The pilot explored new ways of engaging with local residents to ensure a range of voices from local communities were heard right from the beginning of the local plan process. Adopted methods included providing the public access to ‘live’ data during consultation, ensuring documents were accessible in a range of different mediums, visually engaging and ‘easier’ to apply at the local neighbourhood level.
Cotswolds aims were to:
- make consultation documents and supporting information visually engaging, accessible, simple to understand and easier for people to use
- increase the range of digital channels used to maximise responses and get a greater insight into the needs and expectations of residents, businesses and communities
- reduce internal officer administration time
‘This new platform is great for engagement – it’s easy to use and doesn’t require specialist training.’ – Johanna Sterrick, Digital Engagement Lead, Cotswold District Council
Social media marketing to drive engagement
Cotswold District Council benefitted from an in-house communications team who ran a 6-week social media campaign reaching 196,000 accounts and generating 27,300 views.
Cotswold created a suite of social media graphics and video content including an animated film to capture the imagination by visually representing how Cotswold District could develop if proposals identified in the consultation were implemented. The film was used to drive traffic to the consultation platform.
Developing branding identity and a communications strategy
The council used distinctive new branding for the local plan across social media channels, posters and the new consultation website.
Keeping the community up to date
Commonplace software allowed Cotswold to post a news story easily on the consultation site and send subscribers a notification email about it. This led to a spike in traffic and 11% of people notified went on to contribute to the consultation.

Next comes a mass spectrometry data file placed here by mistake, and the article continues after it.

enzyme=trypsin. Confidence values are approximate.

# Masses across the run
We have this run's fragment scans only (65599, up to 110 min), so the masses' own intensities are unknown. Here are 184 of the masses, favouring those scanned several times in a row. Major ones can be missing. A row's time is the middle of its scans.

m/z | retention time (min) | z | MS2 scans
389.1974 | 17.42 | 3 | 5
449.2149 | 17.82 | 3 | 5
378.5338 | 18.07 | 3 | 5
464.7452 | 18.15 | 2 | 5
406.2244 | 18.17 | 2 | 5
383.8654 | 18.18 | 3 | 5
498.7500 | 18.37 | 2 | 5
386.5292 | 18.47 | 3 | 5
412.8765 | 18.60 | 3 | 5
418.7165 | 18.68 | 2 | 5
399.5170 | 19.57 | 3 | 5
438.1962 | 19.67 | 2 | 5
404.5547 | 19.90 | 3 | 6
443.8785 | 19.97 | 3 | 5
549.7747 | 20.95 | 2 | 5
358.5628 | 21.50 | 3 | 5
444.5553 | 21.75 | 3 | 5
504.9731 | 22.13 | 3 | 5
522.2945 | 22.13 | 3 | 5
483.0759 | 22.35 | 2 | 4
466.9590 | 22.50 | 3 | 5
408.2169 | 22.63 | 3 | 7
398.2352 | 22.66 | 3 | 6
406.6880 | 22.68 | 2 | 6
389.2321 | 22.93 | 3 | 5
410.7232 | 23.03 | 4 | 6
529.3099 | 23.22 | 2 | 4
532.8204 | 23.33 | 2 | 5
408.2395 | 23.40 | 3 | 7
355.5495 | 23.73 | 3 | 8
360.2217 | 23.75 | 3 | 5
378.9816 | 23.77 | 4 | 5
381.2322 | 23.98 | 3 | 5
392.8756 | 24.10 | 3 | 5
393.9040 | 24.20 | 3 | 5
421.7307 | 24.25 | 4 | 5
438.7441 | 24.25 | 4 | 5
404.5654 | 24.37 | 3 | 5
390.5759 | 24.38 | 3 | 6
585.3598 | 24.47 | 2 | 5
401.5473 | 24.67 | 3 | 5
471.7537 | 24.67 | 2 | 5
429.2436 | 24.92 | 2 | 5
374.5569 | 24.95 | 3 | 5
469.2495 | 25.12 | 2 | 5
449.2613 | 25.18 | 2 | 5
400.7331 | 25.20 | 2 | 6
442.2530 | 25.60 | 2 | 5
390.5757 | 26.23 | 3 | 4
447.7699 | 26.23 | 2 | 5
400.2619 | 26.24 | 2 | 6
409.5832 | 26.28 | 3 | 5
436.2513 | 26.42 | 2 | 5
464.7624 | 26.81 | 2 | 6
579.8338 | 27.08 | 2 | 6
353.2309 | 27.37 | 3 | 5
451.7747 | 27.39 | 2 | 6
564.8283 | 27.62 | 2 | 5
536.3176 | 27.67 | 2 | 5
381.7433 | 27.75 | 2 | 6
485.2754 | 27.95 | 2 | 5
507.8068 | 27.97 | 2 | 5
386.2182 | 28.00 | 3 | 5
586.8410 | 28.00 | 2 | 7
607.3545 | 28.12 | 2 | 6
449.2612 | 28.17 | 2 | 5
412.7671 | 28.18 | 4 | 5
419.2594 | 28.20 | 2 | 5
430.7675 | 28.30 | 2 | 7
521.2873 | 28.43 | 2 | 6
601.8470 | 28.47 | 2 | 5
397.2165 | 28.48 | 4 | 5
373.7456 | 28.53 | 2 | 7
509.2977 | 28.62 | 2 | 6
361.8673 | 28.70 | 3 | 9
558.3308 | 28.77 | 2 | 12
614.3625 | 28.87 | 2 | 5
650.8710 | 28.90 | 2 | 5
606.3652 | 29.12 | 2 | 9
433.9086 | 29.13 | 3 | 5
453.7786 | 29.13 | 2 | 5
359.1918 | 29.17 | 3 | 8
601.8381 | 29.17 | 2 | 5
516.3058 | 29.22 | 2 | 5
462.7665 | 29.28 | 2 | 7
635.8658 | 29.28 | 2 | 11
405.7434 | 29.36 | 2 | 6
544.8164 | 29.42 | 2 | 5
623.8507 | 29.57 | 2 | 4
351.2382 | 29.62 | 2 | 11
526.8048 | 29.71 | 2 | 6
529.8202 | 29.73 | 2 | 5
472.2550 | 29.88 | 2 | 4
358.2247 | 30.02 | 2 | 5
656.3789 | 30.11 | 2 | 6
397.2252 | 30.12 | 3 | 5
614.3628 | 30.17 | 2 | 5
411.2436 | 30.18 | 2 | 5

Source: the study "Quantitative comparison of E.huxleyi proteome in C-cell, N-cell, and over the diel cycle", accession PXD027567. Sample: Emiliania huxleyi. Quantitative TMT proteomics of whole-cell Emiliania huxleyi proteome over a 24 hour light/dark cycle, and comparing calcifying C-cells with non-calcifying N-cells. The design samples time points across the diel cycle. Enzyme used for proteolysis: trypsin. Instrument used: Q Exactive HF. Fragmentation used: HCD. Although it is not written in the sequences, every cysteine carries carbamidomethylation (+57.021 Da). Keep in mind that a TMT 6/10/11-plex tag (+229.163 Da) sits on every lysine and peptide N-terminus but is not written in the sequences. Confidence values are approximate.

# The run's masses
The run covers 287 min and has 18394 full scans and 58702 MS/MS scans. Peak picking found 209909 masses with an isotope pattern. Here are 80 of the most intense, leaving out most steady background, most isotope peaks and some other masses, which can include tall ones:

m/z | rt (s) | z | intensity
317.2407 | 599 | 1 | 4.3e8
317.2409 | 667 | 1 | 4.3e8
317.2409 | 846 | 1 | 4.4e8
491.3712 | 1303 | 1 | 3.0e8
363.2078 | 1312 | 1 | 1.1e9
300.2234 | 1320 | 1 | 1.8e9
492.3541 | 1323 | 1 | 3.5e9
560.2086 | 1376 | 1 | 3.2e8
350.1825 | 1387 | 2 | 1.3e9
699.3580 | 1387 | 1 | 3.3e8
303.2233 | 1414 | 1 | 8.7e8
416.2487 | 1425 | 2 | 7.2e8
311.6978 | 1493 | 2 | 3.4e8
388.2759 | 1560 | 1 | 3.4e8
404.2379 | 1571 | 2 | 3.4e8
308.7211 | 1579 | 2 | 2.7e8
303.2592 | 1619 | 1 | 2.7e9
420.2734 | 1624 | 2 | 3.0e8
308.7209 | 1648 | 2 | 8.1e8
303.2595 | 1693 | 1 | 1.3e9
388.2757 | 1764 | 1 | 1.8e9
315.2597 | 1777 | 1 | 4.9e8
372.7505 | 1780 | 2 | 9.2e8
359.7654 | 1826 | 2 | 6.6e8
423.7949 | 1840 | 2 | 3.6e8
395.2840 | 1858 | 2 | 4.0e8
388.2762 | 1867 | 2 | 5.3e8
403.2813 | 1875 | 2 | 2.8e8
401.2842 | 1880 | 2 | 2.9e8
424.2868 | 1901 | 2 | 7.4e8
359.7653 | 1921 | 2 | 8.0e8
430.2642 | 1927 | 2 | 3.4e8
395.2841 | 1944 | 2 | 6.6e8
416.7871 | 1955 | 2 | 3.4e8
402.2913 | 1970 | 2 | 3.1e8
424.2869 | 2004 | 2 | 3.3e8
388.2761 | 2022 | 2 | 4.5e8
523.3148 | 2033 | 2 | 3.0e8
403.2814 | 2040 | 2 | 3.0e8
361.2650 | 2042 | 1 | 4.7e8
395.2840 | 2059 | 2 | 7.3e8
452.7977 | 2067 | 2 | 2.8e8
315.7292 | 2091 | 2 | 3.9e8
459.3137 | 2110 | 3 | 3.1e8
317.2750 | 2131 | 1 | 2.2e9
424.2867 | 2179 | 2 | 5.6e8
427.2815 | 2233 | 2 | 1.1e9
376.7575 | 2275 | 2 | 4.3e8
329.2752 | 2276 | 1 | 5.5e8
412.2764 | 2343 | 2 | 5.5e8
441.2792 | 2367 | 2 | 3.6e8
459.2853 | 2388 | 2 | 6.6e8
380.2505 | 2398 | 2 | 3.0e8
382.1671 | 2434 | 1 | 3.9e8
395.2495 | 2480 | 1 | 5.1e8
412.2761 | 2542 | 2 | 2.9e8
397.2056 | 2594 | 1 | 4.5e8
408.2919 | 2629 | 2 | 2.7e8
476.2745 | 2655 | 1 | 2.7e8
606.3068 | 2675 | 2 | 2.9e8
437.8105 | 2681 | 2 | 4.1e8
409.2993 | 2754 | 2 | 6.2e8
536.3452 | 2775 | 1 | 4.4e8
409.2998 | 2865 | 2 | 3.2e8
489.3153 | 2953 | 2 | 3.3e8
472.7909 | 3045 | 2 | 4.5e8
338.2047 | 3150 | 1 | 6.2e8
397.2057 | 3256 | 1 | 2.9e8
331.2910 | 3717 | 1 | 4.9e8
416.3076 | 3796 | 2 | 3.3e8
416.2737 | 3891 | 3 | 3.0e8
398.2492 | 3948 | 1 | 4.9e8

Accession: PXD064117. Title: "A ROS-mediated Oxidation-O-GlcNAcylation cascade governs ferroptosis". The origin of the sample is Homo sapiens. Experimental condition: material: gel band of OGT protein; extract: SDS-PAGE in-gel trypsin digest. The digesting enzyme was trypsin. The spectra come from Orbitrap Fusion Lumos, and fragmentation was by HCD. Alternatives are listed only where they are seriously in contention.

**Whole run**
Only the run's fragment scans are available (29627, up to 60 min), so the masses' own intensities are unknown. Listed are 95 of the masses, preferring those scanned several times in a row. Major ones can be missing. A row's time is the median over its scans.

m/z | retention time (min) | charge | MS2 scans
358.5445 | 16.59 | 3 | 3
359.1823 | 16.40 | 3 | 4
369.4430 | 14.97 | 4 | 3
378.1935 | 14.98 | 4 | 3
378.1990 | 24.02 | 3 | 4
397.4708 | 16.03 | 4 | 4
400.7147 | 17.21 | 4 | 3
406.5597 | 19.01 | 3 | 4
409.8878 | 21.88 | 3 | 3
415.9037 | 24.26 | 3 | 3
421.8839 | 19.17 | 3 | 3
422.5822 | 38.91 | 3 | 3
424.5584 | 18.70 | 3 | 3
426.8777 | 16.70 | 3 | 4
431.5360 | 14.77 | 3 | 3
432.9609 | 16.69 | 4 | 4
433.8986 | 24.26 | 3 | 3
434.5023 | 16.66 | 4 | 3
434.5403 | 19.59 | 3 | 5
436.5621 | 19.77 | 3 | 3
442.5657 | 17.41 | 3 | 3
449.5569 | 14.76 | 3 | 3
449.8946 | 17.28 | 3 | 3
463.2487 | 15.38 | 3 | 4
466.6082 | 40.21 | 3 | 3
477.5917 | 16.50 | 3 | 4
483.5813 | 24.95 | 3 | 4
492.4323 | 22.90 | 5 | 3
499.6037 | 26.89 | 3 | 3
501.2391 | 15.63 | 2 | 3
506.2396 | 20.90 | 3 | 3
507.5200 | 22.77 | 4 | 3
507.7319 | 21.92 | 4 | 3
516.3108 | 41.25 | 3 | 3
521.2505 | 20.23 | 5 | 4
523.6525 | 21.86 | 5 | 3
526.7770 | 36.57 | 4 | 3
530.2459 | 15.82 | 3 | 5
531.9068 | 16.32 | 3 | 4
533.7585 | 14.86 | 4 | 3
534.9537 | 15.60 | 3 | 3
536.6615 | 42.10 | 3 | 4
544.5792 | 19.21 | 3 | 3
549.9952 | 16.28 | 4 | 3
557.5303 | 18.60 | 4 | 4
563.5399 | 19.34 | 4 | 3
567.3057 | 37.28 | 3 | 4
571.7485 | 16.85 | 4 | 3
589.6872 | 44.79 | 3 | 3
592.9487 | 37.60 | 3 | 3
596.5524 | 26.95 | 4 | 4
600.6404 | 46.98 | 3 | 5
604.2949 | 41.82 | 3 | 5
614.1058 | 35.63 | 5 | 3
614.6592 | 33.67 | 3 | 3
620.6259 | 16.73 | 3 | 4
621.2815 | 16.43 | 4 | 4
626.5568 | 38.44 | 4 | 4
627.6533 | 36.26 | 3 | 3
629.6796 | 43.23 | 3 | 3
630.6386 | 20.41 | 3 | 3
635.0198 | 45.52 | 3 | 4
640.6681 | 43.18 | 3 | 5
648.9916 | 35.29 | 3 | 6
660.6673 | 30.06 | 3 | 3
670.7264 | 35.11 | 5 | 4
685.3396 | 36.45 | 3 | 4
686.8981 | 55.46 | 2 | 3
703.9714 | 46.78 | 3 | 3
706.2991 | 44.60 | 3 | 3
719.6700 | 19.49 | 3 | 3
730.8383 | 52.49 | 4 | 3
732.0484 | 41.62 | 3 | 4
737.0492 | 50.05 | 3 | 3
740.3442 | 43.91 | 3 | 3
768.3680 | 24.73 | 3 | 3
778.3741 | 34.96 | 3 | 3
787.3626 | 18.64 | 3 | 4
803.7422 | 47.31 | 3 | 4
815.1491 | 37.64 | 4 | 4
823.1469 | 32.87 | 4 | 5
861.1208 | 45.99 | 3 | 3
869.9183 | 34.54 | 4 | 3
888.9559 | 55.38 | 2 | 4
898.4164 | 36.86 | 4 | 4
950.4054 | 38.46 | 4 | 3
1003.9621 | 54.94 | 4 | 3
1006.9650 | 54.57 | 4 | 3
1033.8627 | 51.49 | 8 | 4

Taking an iterative approach to consultation
The flexible nature of the software helped Cotswold to address feedback – for example a few town and parish councils felt the consultation was focused on the individual and it was challenging for them to comment using the platform. Cotswold was able to respond to this by creating a dedicated area on the platform to guide organisations on how to use the system and how to respond. This led to an increase in parish and town councils submitting comments via the Commonplace platform.
Using data to understand communities
Analysing live response demographic data during the consultation helped the council to target communications and the social media campaign to certain age groups.
Surprises and challenges
Engaging different demographics
Despite the council using social media, securing engagement from under-35s was difficult – they made up fewer than 4% of respondents. Yet a digital platform did not put off ‘older’ age groups, with the 55s and over making up more than half of respondents.
There was a notable reduction in the number of emails and letters sent directly to the council, which helped to reduce administration. Planning agents, the development industry and statutory stakeholders continue to prefer submitting letters and information via email.